Capturing the wonder and mystery of the Arctic
Do a quick image search for “Arctic” and you’ll find yourself awash in photos of craggy icebergs and dazzling crystal blue waters, of Polar bears romping across vast snow plains and the Northern Lights painting the night sky with a technicolor glow.
The mystery of this stark and stunning region entices the imagination into a climate and landscape as forbidding – and vulnerable – as any on the planet.
The austere beauty of the Arctic and the rapid ecological changes the region has seen in recent years are the inspiration for Norwegian violinist Eldbjørg Hemsing’s most recent recording, Arctic (Sony Classical). Featuring music inspired by the Arctic’s natural wonders, the recording is Hemsing’s love letter to the north and her plea to spare this region from the devastation that some portend for it.
Arctic is also a musical memoir of Hemsing’s early life in the southern Norwegian village of Valdres. There she learned about the beauty of music from her mother, a violinist, and the beauty of nature from her father, an environmental scientist. As she grew up, Hemsing often made treks north to the Arctic.
“I just completely fell in love with this region,” Hemsing said. “There’s something so magnetic and beyond powerful, where you feel like, as a human being, there is so little you can do, because nature is really the big deciding factor up in the north.”
Hemsing’s love of the dramatic landscape of the north is reflected in the sounds and subjects of the works on Arctic. The mesmerizing “Aurora,” “Sunrise,” and “Polar Winds” of Jacob Shea’s Arctic Suite are tone paintings of Nordic austerity and wonder. Norwegian-born Sámi composer Frode Fjellheim’s The Return of the Sun and Under the Arctic Moon are inspired by the joik, the traditional song of the Sámi people. Norwegian composer Ola Gjeilo’s Dawn is a musical sunrise as lyrically expansive as the midnight sun of Arctic summers.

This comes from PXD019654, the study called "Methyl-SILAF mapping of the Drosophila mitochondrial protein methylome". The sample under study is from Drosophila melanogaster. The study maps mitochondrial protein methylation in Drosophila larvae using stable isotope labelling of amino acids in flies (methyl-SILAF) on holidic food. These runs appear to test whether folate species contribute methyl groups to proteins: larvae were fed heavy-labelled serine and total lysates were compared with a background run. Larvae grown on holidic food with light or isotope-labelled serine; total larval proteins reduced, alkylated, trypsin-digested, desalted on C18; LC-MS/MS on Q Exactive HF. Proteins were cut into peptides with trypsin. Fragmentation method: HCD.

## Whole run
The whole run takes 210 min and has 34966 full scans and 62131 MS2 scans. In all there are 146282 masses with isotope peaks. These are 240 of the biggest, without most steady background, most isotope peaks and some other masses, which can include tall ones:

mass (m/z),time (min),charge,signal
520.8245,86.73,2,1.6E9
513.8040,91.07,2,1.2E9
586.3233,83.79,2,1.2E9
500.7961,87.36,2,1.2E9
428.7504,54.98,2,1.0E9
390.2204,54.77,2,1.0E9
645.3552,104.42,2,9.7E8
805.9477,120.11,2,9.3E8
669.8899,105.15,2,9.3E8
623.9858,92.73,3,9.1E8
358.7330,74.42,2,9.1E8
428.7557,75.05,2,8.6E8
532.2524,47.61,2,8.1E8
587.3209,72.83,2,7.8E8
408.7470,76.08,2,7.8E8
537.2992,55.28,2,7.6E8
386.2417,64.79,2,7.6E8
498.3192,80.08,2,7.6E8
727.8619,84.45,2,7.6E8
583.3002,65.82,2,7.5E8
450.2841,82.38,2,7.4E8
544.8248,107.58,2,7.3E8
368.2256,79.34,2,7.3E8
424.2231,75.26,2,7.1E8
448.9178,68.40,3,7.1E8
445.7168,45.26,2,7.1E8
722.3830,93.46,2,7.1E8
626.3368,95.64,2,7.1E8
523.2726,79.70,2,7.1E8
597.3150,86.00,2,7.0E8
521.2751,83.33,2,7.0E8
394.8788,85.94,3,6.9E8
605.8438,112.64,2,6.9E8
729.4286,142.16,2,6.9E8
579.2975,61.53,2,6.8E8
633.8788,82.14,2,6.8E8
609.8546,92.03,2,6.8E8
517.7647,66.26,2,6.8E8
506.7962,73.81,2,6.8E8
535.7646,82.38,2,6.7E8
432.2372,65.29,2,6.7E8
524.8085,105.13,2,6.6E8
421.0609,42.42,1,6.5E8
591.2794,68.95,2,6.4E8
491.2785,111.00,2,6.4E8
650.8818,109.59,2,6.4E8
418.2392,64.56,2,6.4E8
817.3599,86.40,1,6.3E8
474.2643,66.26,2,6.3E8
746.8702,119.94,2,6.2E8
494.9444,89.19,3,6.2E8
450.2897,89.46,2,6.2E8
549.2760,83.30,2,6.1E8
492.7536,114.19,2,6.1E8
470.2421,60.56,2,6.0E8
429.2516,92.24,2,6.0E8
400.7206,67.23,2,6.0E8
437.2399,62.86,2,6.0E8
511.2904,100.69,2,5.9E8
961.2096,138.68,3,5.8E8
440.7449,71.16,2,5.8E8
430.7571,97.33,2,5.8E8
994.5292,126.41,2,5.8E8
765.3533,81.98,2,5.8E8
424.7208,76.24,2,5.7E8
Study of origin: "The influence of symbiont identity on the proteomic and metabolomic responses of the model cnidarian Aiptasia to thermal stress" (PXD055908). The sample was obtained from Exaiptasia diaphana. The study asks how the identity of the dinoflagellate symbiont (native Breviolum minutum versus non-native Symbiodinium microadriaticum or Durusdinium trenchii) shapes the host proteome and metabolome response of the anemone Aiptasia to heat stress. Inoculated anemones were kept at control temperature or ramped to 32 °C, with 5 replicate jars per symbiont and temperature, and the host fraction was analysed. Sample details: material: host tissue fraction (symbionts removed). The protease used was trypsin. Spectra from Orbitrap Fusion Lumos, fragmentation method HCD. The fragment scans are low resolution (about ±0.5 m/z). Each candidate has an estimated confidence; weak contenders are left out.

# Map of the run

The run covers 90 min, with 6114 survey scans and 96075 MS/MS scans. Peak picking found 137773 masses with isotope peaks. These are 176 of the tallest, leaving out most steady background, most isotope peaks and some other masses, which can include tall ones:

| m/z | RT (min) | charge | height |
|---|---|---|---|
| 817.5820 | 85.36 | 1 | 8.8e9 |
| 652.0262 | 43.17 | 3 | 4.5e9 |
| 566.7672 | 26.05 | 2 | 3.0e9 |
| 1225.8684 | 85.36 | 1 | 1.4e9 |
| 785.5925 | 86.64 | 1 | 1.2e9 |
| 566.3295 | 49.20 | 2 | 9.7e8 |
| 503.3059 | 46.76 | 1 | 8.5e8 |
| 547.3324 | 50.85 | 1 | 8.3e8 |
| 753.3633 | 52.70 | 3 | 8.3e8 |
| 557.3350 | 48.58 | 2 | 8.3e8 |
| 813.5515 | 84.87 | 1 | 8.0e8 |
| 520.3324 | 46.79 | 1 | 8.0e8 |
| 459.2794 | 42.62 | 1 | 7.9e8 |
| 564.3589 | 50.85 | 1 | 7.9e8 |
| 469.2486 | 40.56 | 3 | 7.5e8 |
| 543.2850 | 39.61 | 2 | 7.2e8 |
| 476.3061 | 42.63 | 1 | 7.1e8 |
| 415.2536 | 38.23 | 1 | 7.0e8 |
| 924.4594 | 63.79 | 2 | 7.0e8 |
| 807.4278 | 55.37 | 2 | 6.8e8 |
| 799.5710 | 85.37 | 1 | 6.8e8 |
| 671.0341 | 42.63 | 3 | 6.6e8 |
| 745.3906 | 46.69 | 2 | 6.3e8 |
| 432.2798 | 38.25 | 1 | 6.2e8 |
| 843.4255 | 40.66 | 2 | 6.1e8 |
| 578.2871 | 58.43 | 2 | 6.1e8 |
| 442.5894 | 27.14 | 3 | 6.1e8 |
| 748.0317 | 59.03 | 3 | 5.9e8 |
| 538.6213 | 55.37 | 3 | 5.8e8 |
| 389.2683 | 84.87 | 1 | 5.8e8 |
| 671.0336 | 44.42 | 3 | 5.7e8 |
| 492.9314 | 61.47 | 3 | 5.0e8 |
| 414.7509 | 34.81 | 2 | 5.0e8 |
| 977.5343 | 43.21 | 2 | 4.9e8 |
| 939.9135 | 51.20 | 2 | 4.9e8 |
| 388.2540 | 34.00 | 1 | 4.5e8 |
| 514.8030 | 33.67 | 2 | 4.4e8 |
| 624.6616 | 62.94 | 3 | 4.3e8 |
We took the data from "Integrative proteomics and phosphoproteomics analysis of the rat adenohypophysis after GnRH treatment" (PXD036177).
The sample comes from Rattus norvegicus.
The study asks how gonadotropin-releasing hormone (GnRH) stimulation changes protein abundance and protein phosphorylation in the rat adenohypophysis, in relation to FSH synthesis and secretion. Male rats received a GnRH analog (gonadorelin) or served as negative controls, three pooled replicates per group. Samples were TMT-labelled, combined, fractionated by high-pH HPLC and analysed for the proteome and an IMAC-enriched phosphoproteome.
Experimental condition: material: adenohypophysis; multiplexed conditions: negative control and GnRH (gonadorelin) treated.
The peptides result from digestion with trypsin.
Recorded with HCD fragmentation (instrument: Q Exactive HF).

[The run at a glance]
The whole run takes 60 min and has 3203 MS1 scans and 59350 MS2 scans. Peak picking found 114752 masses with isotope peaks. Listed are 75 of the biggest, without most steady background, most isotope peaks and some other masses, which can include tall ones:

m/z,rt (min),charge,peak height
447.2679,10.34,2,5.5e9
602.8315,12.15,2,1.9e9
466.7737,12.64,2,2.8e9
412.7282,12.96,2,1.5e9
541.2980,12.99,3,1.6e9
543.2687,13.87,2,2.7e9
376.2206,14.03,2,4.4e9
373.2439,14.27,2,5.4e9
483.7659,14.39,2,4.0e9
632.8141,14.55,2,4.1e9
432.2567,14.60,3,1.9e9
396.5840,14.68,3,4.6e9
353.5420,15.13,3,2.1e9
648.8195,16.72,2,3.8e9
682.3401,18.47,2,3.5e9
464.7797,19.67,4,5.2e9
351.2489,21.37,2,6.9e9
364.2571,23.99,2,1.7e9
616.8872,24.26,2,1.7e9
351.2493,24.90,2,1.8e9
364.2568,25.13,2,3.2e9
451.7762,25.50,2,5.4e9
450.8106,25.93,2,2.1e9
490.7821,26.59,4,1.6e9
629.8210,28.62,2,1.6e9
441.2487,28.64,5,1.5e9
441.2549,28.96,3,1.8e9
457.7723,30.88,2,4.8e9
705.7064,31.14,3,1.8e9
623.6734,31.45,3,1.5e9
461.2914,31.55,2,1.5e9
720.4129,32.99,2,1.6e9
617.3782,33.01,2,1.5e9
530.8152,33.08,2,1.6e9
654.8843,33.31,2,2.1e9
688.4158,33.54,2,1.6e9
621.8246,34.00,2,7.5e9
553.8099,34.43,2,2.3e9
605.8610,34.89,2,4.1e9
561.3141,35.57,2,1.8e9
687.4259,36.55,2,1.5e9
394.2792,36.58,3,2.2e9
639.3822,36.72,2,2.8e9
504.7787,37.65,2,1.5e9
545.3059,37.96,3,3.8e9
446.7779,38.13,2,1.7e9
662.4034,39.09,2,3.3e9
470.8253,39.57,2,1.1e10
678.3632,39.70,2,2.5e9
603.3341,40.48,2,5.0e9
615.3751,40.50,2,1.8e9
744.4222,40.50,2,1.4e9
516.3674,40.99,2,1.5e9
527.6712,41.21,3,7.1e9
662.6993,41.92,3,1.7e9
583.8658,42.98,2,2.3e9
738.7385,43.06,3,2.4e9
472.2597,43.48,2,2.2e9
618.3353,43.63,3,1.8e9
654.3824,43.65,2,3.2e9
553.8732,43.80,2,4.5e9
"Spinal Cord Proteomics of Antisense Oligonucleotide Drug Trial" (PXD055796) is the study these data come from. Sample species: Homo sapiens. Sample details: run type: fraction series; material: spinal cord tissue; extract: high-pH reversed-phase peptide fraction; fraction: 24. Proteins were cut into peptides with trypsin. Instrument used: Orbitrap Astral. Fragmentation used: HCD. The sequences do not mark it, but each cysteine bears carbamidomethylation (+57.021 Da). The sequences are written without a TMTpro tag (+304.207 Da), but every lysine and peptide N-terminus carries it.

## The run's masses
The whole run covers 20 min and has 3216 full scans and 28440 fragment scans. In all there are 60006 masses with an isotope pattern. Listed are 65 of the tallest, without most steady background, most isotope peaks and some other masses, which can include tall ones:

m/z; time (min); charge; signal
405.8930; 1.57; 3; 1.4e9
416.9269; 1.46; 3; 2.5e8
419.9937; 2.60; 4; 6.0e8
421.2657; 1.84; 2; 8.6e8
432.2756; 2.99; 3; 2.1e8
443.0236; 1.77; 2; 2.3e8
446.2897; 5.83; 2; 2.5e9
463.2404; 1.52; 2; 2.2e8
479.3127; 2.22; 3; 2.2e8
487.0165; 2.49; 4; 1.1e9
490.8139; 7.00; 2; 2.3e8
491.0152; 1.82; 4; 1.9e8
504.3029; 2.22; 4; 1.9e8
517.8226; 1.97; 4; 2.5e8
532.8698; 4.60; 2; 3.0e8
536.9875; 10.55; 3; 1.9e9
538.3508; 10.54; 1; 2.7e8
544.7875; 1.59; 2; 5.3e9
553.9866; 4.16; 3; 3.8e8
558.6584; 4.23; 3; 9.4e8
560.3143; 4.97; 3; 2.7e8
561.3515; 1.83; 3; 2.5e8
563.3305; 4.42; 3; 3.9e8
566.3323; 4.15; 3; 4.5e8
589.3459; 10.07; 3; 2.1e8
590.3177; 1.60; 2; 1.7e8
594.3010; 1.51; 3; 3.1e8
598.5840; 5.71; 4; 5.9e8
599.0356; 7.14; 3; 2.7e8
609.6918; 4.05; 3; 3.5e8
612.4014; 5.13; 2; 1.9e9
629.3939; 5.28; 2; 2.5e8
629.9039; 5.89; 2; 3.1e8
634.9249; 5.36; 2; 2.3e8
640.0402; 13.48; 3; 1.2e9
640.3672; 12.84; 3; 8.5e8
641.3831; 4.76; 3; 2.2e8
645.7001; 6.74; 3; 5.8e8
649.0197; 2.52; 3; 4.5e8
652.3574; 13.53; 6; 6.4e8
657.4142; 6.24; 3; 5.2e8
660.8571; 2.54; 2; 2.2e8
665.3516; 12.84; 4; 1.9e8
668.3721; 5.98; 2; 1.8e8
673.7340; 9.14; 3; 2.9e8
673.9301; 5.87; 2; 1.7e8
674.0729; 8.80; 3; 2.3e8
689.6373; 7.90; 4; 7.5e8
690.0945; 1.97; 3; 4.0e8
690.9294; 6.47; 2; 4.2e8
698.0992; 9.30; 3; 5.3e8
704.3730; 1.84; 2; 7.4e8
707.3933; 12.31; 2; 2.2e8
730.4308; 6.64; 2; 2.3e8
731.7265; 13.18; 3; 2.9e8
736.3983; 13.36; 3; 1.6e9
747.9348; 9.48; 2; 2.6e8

The works on Arctic capture the expansive scale of the Artic region in music both cinematic and elegiac. Most of the recording’s tracks have the feel of a farewell to a landscape vanishing from the effects of human activity.
“Unfortunately it’s quite noticeable, even in the region that I am from, which is not in the Arctic but just below it,” Hemsing said of the changing ecology of her native Norway. “The tree (line) where you see trees are growing is just getting higher and higher, and the season changes, how it’s much more unpredictable in terms of how warm it is for how long, how much the snow has changed. It shows that something feels very out of balance.”
If there’s one work on Arctic that defines the message of the recording, it’s Norwegian Henning Sommerro’s Vårsøg – “Search for a New Spring.” Composed shortly before the end of World War II to a text by Norwegian poet Hans Hyldbakk, Vårsøg marvels as the newness of springtime unfolds upon the world.
“(Vårsøg) was all about the hope for peace and the hope for a new beginning,” Hemsig said, “and this piece is really important in Norway. I think if you played it for someone on the street most people would be able to say exactly what it is. It has a very big meaning, a big metaphorical meaning, and I definitely had to put it into this recording. It’s a very special piece.”